The New York Times this weekend published a story about Shanesha Taylor, an Arizona woman who left her children in her car while on a job interview because she couldn’t find child care. Her story puts the spotlight on the gaps in our child care system and our current approach to supporting low-income families—particularly those families who are looking for work or need to get new job skills or education to get a better paying job.
Right now, public funds to help lower-income families pay for child care are only sufficient to serve a fraction of eligible working families. Our research, which will be released later this summer, highlights another hole in our child care safety net, which is that we do even less for the many parents who, like Taylor, are struggling to find work or gain needed job skills or education after the devastating recession.
Taylor’s story is unusual because she lost custody of her children. However, the elements of her story are common. According to the New York Times, Taylor had a decent job, became unemployed, and had trouble finding stable work. She enrolled in community college to get new skills but had to drop out due to student loan debt. For a period, she had a low-paying job, but lost her child care subsidy when her work hours were cut. While she relied on her parents when she could for child care, they weren’t always available. Through it all, she tried to give her children stability, confidence, and a sense of future. Her story provides a window into the struggles of many parents who are trying to get ahead and find that their path is treacherously slippery.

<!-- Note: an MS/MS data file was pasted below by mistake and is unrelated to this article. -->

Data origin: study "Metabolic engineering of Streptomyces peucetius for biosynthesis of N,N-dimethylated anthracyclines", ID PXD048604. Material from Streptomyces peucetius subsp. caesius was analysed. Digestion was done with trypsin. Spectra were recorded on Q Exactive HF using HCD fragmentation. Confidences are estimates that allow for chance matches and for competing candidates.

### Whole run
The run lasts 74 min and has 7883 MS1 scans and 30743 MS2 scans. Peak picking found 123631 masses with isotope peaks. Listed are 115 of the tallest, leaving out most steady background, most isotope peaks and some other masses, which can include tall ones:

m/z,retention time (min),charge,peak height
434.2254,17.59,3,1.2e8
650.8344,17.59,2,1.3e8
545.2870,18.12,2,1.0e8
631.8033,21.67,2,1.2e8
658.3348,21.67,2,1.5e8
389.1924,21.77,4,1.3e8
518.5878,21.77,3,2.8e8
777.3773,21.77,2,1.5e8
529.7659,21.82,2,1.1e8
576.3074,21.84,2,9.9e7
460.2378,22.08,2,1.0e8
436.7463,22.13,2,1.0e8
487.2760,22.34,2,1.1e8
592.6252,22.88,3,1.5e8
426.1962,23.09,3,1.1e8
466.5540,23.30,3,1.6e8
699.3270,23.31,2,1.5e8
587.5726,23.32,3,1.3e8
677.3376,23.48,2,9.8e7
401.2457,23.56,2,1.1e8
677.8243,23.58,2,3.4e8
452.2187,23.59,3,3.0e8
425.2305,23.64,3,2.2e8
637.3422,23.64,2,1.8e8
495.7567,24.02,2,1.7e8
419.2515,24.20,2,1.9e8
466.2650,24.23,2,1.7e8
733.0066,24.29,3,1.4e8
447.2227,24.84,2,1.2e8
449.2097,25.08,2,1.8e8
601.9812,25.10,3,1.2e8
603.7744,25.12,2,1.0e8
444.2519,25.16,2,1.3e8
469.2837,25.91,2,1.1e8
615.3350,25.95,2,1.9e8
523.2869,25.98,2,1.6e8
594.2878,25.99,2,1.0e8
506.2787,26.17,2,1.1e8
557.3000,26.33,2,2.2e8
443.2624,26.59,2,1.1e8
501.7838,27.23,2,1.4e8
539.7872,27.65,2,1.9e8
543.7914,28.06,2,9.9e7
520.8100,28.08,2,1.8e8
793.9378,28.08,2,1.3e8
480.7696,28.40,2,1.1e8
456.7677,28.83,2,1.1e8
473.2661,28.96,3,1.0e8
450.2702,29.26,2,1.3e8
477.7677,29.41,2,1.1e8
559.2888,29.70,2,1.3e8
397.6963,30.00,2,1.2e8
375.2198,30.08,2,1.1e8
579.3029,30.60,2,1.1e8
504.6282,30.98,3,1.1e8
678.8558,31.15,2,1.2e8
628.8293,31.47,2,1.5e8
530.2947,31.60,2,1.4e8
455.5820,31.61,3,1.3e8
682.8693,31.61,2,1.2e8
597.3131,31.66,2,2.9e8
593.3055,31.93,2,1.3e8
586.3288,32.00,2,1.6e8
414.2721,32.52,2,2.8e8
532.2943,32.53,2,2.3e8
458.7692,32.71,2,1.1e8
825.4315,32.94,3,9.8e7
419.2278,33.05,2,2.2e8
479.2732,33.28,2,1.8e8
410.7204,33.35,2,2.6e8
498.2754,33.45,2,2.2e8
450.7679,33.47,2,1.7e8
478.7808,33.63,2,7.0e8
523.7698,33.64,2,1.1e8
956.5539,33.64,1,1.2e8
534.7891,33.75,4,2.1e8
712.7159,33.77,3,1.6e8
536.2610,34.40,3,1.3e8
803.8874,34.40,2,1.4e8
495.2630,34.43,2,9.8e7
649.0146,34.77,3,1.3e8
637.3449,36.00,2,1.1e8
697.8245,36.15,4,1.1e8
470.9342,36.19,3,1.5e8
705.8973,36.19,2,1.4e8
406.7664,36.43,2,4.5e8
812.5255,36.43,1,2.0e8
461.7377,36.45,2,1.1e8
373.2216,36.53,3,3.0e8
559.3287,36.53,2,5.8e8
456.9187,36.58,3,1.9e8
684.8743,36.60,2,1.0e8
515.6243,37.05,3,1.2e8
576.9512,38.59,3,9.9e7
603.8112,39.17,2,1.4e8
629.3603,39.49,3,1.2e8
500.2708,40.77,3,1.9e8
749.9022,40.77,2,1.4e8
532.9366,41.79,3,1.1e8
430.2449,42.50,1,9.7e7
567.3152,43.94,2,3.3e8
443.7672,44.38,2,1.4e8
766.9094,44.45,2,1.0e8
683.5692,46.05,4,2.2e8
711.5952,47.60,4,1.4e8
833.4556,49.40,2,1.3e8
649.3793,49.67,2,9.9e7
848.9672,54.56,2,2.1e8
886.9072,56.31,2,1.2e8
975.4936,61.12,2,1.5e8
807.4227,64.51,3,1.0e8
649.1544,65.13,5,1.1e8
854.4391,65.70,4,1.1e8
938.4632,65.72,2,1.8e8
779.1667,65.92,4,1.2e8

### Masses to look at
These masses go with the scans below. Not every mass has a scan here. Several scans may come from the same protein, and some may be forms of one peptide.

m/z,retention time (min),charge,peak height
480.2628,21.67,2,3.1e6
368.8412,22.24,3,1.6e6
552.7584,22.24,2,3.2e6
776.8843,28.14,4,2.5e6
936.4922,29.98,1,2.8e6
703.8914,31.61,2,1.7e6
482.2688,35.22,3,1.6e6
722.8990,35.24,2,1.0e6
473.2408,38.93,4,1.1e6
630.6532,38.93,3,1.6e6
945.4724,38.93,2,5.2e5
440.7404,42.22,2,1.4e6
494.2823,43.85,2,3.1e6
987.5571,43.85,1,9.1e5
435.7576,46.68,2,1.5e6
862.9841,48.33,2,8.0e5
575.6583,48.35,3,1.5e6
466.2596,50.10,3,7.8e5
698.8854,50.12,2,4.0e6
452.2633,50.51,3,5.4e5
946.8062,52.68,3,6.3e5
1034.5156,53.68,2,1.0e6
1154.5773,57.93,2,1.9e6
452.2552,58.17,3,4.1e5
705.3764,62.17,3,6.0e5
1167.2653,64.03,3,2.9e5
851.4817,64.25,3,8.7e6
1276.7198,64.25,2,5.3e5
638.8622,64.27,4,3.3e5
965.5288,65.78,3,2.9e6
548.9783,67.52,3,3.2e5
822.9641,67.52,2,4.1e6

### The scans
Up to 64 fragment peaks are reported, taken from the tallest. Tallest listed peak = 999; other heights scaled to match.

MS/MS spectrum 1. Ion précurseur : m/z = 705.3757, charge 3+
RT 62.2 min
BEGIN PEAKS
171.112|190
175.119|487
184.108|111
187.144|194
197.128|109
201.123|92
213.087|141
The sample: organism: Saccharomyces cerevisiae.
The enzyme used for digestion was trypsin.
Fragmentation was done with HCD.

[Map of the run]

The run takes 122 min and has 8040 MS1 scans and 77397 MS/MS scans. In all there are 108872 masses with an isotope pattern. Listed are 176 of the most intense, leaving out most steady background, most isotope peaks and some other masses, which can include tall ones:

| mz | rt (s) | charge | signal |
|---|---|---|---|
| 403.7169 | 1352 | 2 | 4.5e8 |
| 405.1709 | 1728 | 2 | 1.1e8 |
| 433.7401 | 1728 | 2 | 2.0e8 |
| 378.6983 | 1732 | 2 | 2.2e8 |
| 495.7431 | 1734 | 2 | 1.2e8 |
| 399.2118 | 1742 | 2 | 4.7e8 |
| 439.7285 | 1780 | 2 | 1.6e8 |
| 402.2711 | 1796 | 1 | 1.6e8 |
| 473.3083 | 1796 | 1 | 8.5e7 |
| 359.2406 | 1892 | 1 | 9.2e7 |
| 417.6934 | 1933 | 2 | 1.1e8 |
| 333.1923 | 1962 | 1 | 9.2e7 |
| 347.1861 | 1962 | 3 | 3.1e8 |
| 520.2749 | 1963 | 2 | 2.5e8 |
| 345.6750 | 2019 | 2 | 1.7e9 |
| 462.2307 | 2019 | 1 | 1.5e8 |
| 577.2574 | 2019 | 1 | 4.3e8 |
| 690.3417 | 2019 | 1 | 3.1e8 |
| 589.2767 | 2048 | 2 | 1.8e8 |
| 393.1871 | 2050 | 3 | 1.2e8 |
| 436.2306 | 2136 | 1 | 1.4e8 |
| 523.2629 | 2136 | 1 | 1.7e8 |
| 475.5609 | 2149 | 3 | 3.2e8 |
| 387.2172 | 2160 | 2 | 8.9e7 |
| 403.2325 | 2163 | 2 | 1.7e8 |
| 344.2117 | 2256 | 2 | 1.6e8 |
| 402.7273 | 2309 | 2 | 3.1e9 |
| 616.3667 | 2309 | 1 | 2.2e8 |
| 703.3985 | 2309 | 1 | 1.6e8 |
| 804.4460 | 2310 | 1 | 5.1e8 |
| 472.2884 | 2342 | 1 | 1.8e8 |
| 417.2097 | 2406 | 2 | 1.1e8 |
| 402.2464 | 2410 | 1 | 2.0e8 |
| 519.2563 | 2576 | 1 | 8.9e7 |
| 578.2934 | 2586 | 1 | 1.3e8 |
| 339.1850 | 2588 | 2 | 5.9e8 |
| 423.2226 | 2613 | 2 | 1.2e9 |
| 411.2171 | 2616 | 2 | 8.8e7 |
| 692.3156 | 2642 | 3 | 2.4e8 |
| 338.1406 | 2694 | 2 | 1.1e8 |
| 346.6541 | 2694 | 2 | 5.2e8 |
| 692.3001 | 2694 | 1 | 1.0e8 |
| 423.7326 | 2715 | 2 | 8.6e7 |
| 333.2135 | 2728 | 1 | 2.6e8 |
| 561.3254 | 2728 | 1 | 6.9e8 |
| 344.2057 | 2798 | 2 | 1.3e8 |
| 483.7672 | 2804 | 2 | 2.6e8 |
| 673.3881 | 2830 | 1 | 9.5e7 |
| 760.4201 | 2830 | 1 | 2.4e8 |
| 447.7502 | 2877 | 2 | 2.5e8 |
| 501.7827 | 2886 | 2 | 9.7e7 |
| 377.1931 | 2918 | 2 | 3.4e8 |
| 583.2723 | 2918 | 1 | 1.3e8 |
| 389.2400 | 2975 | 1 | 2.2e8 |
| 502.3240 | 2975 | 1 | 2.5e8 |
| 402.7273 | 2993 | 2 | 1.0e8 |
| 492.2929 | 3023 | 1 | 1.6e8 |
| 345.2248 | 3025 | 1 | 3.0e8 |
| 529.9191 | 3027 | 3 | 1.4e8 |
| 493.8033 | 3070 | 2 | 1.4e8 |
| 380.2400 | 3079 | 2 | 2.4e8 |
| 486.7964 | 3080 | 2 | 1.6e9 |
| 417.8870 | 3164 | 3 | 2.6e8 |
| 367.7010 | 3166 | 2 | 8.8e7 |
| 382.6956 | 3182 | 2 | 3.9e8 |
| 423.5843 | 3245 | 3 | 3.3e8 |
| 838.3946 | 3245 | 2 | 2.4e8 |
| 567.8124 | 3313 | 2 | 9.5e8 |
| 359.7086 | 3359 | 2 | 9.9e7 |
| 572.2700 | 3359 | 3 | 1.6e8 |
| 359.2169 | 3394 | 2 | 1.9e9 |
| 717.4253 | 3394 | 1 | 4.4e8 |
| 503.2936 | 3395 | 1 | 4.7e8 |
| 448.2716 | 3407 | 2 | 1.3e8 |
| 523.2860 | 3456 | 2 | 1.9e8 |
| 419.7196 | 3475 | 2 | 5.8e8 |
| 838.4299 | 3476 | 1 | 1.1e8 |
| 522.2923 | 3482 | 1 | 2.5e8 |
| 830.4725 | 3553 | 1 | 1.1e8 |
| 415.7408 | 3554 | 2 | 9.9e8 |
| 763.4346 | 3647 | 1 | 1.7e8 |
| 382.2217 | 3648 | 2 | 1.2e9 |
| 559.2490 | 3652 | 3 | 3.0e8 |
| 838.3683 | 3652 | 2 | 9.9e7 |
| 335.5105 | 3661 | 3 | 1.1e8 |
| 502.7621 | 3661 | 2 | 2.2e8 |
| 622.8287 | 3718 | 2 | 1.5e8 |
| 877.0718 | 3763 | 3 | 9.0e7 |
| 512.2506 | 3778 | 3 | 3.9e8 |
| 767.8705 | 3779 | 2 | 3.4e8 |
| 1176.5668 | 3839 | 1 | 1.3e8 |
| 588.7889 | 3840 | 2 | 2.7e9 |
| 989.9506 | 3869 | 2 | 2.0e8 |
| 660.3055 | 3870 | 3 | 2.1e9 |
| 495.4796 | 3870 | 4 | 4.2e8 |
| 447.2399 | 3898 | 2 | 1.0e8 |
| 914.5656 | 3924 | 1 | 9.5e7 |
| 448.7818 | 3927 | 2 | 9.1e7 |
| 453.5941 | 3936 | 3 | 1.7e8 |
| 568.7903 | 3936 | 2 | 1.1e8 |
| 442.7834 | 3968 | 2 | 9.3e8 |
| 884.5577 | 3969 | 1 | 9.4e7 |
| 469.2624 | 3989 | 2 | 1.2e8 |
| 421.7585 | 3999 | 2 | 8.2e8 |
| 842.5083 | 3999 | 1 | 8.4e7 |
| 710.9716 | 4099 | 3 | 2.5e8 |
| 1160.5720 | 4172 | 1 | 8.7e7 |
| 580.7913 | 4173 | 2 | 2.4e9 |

Families all over the country have similar stories and struggles. Parents who try to take steps to move ahead—such as going back to school, getting training, or looking for a better job—may find that child care assistance isn’t available to them to take that step, so they can’t move forward. Like Taylor, they may have child care for a short period of time, only to lose it when they lose a job, which then makes finding a new job and becoming eligible again for child care subsidies that much harder. In effect, the holes in our child care safety net make it hard for parents to ever improve their lives enough to no longer need that safety net.
The costs of our failure to support families like Taylor’s, while hard to measure, are clear. They are unusually severe in Taylor’s case, as she faces her children’s empty bedrooms and now is facing having a felony child abuse charge on her record. But for the untold number of parents who are struggling to improve their lives and need child care to do so, the costs are lost opportunities to move ahead, whether that means forgoing a job interview or being unable to complete training or a college course that could help them get a steady, well-paying job. And as a consequence, the whole family suffers. It is time for us to recognize these costs and start investing in child care supports that provide stability and support to parents who are trying to gain economic security for themselves and for their children.
In future blog posts, we’ll be talking about a new policy proposal emerging from the White House Summit on Working Families that aims to increase access to child care for workers in job training programs—and we’ll also discuss the way Taylor’s story gives us a window into children’s needs in these situations.